The pendency of another action when this began, must, under the former practice, have been set up by plea in abatement before pleading to the merits, and now it must be especially averred as a defence, and insisted on, preliminary to a decision upon the merits, though it may be pleaded in the answer, with the denials of the allegations of *164the complaint, and other defences. Hawkins v. Hughes, 87 N. C., 115; Blackwell v. Dibbrell, supra. The issue as to the pendency of another action, will be considered as waived, if not insisted on till after a trial on the merits, but, when demanded, that and other issues may be submitted at the same time to the jury, with instructions, if they find the action was pending, as alleged, to refrain from passing on the other issue. When this case was called for trial before Shipp, Judge, at a previous term, the defendant moved the Court to dismiss for want of jurisdiction, and, according to the record proper, the motion was reserved, a trial was had upon the merits, and the verdict was afterwards set aside and a new trial granted. At the February Term, 1889, it was admitted by the parties that, in fact, the motion to dismiss was disallowed by Judge Shipp, and'an exception was entered to his ruling before the trial on the merits, and that the said order of the Court, refusing the motion, and the exception of the defendant, ought to have been entered of record. Judge Graves would not entertain the motion to dismiss when renewed before him, because it had already been overruled by Shipp, Judge. The defendant had never, even if we consider the record amended nunc pro tunc, as he wishes, entered any memorandum of a defence, nor has he moved the Court to be permitted to do so. It has always been within the sound discretion of the Court to allow such a motion, and if no plea was entered, the requirements of 'The Code, § 840, Rule VI, that the plaintiffs should show the right to recover, gave the defendant the benefit of a general denial, and nothing more.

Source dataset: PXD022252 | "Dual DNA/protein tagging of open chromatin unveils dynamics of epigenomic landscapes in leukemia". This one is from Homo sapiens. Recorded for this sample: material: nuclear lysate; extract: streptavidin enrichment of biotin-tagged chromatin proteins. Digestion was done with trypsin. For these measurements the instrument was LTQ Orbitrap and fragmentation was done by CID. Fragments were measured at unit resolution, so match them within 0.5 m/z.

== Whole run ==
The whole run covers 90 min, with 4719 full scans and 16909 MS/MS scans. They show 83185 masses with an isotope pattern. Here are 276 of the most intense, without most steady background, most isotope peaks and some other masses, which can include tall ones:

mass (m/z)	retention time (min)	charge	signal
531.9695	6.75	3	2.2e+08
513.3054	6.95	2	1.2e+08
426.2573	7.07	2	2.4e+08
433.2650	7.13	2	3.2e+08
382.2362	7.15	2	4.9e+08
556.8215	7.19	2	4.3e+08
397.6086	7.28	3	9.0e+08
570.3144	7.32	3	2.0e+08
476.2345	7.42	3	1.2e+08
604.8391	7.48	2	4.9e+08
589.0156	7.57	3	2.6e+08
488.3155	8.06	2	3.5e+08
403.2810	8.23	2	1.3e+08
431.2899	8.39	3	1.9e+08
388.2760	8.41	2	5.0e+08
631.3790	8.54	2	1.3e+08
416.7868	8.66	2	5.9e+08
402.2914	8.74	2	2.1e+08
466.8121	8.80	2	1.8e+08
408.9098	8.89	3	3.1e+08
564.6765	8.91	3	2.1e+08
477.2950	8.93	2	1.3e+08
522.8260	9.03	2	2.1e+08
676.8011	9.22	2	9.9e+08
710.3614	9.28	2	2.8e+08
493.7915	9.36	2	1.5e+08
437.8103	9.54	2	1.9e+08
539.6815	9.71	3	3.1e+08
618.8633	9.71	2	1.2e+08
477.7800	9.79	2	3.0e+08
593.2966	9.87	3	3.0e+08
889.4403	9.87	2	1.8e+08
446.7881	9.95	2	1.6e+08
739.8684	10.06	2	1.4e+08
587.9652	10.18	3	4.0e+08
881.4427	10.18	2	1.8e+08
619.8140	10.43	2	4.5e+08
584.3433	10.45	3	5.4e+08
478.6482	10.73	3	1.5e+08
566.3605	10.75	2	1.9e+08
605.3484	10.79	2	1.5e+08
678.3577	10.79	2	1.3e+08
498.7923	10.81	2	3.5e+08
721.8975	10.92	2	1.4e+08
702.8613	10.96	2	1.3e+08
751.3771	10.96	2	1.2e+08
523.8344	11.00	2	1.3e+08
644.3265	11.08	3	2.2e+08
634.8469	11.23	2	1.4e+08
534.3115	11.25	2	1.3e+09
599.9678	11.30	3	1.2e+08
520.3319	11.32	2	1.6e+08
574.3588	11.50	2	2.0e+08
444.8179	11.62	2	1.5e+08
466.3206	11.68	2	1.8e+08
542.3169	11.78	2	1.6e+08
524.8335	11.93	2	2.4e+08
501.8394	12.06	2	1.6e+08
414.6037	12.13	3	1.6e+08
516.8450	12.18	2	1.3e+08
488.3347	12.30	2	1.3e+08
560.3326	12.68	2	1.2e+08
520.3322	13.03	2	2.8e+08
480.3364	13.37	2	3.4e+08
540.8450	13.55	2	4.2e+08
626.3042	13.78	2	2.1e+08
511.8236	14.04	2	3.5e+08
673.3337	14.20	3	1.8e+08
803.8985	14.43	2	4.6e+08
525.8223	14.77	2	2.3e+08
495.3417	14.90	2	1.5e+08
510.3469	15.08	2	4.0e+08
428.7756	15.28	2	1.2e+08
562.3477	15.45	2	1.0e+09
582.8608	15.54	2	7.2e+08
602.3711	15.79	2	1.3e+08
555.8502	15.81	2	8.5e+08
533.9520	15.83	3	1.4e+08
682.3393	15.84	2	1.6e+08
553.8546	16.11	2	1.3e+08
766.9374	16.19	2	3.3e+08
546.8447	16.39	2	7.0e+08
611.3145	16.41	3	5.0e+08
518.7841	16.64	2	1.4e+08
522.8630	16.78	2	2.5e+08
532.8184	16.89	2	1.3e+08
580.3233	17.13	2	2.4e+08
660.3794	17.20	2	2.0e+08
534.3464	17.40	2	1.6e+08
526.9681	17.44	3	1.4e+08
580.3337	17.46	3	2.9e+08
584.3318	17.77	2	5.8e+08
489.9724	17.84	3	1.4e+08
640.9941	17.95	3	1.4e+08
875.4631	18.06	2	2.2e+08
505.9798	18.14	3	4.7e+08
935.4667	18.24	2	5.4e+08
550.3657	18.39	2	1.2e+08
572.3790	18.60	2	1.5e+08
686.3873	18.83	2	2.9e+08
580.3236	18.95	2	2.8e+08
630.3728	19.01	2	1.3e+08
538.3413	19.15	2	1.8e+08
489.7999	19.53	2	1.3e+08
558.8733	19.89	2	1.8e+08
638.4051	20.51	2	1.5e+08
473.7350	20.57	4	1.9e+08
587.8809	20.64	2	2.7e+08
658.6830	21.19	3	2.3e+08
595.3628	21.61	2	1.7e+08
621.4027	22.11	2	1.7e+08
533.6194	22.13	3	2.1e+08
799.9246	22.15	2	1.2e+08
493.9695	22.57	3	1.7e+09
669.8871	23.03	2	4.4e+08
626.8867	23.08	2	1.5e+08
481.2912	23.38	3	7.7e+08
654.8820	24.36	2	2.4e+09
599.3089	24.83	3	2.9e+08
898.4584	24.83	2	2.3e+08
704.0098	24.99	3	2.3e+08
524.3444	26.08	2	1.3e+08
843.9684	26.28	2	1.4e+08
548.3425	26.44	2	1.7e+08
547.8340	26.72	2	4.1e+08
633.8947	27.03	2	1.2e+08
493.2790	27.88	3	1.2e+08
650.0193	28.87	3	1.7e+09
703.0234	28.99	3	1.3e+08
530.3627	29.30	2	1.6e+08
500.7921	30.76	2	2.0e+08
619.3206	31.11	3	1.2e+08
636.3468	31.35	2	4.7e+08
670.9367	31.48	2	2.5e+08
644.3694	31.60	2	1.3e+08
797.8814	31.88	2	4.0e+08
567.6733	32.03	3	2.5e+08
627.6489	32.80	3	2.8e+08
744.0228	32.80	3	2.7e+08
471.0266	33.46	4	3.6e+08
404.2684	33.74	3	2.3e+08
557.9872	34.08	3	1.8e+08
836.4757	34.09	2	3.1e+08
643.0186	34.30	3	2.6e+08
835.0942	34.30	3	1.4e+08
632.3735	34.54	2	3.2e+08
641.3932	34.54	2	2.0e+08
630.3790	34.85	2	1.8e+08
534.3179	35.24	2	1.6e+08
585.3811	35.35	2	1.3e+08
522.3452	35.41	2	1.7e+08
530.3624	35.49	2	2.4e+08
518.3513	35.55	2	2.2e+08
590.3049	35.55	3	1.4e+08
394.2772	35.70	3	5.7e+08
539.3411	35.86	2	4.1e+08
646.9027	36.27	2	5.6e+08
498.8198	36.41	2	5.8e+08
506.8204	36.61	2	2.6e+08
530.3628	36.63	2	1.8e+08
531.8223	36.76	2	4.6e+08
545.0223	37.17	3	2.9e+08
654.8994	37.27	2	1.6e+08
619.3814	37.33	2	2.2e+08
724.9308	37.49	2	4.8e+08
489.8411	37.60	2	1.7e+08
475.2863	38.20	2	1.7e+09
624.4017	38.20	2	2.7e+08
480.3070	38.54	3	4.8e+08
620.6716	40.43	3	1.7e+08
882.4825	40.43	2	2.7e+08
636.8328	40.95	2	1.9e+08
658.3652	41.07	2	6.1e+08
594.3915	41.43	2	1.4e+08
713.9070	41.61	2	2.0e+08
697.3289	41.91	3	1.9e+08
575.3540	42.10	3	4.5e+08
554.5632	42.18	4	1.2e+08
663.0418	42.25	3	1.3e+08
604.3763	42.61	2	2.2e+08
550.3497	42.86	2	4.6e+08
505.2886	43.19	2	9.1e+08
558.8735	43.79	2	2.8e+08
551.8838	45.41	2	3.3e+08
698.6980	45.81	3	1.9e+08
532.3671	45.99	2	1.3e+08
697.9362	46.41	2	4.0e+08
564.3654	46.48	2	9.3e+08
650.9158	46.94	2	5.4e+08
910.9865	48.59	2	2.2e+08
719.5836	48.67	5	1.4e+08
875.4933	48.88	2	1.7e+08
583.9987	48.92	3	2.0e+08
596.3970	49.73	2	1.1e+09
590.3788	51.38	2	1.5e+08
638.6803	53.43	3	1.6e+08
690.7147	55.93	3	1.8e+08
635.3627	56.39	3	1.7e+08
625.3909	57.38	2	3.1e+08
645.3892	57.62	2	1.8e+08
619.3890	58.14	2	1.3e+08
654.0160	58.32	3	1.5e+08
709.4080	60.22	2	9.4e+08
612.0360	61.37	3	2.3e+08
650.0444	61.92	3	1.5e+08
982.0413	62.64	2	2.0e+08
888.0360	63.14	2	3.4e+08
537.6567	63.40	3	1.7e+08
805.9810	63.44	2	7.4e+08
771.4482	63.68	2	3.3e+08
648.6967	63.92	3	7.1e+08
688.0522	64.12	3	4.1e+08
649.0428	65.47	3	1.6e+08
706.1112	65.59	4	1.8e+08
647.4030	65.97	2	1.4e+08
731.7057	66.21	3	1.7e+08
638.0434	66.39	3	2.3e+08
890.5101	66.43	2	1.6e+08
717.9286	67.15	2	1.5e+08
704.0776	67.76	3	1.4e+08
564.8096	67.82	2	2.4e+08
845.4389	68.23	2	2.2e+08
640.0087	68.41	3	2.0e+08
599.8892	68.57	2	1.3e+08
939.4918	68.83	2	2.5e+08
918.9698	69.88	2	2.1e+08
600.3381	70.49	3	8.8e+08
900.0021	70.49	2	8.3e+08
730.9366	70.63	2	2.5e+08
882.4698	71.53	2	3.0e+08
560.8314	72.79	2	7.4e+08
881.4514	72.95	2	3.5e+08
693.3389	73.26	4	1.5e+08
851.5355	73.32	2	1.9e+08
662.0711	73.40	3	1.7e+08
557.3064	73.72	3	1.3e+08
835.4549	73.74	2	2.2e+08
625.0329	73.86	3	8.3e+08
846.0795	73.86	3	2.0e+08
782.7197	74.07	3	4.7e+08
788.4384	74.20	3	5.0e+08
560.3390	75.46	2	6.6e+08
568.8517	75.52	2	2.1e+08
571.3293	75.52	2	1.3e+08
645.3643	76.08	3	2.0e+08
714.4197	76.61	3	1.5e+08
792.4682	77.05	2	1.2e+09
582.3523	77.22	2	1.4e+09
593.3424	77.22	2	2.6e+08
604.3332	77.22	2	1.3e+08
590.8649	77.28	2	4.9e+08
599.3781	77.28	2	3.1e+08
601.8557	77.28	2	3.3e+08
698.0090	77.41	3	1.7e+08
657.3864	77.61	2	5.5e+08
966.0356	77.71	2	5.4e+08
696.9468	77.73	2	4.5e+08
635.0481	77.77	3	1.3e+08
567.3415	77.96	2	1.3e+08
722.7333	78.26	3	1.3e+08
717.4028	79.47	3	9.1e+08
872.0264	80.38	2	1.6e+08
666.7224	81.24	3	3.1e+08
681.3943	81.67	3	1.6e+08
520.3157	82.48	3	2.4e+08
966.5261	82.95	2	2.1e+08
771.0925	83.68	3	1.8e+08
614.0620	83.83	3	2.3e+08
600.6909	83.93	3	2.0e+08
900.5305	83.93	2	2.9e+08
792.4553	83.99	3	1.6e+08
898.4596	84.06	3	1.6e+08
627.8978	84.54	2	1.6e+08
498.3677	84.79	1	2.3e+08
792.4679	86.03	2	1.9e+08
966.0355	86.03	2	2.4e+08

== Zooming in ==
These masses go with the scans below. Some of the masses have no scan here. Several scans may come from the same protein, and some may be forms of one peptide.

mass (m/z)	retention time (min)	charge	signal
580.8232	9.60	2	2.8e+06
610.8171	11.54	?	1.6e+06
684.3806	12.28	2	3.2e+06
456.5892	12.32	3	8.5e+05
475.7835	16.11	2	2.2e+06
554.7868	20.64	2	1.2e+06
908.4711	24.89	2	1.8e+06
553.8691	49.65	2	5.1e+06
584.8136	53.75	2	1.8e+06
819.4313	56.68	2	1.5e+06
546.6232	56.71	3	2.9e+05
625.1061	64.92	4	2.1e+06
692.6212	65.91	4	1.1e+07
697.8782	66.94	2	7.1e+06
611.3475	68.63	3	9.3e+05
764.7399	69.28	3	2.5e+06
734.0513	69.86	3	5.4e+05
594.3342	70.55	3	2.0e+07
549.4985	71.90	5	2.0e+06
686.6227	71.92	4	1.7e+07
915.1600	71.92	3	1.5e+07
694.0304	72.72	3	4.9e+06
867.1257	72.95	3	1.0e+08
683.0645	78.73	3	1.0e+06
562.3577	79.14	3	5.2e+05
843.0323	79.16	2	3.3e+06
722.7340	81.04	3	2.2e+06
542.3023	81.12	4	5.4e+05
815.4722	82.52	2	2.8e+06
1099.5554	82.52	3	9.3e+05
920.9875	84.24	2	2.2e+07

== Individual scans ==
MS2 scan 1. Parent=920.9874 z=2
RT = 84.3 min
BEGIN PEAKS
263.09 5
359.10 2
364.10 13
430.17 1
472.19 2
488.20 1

If the defendant had relied upon the plea of the statute of limitations or payment as a defence in this action, it will scarcely be questioned that it would have been essential to set them up specially as new matter, at least by memoran*165dum entered. Long v. Bank, 81 N. C., 41; Ellison v. Ricks, 85 N. C., 77. It is true, as a general proposition, that the facts relied upon in a formal answer, as a defence to an action, must be set forth with the same precision as is requisite in a complaint, Rountree v. Brinson, 98 N. C., 107. They should, at least, be clearly indicated or suggested by the memoranda entered on the docket of a Justice of the Peace. Under a general denial, any evidence that tends to contradict the allegations of the complaint, which the plaintiff must prove to sustain his action, may be given to the jury. But where the defence relied on is new matter, evidence to support it is not competent unless it is specially pleaded. Ellison v. Ricks, supra.